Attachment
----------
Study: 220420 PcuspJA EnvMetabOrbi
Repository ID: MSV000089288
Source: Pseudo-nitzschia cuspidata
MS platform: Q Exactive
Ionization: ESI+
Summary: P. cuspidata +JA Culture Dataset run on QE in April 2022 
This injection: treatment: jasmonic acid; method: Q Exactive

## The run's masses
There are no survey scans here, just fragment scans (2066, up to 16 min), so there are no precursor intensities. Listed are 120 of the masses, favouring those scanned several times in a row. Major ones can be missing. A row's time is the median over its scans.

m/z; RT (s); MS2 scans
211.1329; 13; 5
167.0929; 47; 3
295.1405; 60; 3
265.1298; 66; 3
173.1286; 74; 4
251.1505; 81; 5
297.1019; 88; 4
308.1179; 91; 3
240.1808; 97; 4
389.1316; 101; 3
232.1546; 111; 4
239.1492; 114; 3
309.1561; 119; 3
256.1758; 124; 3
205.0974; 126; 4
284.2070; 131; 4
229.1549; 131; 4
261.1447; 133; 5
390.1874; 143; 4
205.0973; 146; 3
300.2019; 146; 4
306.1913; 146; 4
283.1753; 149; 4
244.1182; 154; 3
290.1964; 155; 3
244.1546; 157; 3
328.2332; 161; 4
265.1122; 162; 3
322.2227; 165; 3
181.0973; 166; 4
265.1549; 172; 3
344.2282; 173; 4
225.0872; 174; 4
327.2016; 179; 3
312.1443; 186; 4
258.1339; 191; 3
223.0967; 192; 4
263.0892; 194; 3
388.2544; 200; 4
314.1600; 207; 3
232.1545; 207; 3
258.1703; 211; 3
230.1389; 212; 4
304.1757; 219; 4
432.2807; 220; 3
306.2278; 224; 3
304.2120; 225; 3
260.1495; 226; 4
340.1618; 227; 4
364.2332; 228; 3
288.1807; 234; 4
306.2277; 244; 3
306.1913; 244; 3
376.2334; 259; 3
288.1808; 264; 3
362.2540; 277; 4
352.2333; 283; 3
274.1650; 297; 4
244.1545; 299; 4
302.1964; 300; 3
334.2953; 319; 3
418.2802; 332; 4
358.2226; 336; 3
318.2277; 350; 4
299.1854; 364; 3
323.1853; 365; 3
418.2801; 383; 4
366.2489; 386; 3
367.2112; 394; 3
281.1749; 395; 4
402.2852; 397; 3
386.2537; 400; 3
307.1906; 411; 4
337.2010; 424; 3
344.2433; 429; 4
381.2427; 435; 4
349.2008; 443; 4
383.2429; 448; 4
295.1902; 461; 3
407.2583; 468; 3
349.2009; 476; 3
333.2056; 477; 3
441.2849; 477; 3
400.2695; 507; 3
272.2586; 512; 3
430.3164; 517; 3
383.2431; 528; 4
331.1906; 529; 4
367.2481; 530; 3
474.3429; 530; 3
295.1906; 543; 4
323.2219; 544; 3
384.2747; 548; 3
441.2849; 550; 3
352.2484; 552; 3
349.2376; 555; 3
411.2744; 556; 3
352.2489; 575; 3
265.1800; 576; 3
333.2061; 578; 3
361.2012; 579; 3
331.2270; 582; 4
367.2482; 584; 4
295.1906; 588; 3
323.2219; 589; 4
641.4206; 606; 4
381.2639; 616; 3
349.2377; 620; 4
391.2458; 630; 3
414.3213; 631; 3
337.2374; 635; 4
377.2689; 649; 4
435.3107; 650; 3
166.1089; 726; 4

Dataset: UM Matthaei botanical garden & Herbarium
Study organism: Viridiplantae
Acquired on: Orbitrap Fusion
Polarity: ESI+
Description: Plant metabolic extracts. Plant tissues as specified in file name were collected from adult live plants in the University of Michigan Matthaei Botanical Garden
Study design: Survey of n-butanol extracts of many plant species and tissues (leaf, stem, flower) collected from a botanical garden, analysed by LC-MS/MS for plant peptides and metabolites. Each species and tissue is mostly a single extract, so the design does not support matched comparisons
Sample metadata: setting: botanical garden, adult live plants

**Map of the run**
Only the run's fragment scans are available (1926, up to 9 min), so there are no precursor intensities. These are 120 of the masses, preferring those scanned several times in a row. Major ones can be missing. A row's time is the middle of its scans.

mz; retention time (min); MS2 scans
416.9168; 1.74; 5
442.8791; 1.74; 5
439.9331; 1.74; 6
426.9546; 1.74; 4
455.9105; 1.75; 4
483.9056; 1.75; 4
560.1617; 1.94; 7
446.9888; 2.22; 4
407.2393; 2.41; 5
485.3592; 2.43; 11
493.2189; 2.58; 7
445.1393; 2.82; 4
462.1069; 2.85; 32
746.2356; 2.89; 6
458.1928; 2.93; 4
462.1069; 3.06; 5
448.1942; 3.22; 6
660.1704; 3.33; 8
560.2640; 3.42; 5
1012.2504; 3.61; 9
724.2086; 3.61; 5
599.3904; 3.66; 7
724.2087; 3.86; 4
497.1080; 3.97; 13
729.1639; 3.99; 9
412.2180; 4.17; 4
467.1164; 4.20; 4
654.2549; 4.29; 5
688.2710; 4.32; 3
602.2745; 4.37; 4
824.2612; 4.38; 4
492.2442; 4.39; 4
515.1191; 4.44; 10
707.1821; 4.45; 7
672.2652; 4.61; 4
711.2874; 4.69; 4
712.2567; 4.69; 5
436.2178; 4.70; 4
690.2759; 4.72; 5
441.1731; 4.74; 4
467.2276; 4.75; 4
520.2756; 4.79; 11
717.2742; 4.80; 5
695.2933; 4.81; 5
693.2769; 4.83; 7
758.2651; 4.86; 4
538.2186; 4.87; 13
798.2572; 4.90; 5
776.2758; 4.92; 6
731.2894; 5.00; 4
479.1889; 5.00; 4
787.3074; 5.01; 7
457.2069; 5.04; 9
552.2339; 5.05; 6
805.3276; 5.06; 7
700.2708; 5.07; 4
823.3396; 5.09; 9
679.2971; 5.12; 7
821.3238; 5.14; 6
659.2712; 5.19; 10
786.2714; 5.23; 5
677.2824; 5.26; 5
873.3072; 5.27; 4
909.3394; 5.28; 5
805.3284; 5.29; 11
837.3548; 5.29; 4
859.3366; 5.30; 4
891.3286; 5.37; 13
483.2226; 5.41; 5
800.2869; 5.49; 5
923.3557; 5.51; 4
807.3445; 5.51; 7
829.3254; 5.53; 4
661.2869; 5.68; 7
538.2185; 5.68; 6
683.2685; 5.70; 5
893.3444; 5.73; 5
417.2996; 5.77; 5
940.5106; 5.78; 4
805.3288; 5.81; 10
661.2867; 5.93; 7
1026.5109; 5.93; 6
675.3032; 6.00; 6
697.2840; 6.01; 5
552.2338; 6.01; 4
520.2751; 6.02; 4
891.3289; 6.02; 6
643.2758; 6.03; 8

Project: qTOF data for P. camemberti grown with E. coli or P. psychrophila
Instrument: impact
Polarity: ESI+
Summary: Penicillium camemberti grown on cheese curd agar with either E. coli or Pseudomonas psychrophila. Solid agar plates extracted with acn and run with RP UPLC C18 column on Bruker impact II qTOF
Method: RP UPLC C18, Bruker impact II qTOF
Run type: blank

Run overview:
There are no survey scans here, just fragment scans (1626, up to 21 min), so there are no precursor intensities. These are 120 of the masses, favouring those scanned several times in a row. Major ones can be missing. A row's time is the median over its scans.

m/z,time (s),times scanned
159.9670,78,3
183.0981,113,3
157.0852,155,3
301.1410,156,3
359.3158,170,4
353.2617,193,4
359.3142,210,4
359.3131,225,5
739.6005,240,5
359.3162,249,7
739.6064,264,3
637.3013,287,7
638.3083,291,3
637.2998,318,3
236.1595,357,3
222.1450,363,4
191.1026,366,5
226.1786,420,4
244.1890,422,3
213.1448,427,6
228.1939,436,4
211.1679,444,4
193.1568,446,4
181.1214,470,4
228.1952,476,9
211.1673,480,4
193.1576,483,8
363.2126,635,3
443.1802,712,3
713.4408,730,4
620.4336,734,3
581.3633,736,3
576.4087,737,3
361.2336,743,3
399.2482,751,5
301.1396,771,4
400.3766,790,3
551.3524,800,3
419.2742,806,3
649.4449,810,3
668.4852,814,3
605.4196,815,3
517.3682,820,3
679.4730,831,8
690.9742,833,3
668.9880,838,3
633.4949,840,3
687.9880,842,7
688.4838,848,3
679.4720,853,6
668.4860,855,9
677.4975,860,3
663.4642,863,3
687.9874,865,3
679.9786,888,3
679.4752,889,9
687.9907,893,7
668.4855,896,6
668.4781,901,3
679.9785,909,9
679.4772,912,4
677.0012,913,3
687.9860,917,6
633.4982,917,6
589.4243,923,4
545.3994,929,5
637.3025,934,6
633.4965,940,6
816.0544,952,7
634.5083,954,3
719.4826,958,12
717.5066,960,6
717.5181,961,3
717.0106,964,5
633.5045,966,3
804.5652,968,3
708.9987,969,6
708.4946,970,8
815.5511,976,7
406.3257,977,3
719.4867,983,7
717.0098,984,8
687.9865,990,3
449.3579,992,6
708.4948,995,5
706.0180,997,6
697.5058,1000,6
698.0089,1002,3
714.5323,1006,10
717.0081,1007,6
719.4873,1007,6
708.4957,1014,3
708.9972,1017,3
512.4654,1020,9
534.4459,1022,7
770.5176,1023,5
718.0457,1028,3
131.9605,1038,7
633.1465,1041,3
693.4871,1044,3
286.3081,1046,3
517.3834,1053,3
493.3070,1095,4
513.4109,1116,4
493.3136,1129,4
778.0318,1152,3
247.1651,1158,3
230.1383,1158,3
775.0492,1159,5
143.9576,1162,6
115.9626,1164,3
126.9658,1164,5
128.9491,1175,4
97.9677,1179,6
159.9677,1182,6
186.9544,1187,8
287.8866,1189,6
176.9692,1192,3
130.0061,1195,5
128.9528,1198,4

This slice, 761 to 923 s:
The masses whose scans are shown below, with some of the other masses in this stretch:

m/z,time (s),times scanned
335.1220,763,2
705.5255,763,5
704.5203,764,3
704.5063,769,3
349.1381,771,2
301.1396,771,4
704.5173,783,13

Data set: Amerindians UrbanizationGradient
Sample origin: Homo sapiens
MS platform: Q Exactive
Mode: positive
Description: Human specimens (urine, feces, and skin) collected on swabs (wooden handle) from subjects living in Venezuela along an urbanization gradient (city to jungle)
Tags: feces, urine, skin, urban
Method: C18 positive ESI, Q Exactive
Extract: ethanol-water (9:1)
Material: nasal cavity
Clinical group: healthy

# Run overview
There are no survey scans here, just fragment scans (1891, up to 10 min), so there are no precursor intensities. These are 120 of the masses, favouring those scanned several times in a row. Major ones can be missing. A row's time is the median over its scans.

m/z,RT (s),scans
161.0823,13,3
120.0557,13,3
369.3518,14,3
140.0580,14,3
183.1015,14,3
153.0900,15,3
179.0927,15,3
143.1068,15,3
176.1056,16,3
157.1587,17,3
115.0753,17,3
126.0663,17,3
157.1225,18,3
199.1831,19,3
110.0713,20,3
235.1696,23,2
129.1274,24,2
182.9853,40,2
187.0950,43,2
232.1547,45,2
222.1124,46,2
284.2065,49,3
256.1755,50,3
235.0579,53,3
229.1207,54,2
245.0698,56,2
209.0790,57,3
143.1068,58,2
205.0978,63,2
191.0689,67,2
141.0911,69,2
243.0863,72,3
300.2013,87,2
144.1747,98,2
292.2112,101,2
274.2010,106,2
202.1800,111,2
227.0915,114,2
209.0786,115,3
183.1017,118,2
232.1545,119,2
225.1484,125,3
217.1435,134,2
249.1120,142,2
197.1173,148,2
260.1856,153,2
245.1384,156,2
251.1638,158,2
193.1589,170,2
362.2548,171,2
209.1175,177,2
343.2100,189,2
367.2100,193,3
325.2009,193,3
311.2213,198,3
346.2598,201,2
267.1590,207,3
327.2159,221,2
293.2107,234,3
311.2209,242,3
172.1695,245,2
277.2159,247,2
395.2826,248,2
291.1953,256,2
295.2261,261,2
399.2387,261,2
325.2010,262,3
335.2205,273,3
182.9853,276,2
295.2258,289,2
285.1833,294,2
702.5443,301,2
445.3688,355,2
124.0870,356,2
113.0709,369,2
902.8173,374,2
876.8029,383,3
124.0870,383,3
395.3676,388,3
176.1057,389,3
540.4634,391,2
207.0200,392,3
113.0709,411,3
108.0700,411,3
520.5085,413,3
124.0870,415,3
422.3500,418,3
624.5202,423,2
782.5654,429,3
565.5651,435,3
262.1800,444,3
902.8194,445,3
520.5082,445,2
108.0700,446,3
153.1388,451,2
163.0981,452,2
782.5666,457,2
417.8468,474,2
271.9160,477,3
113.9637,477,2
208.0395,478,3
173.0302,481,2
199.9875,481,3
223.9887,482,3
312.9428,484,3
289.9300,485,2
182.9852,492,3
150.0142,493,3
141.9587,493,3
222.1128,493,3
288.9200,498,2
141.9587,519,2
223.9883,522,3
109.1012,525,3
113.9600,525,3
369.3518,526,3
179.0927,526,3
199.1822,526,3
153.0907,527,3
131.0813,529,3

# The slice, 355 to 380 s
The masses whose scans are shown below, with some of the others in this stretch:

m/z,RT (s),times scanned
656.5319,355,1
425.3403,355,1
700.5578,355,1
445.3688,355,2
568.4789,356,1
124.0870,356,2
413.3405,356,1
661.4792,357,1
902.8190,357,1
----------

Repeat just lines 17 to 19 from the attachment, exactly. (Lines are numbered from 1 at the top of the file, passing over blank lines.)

297.1019; 88; 4
308.1179; 91; 3
240.1808; 97; 4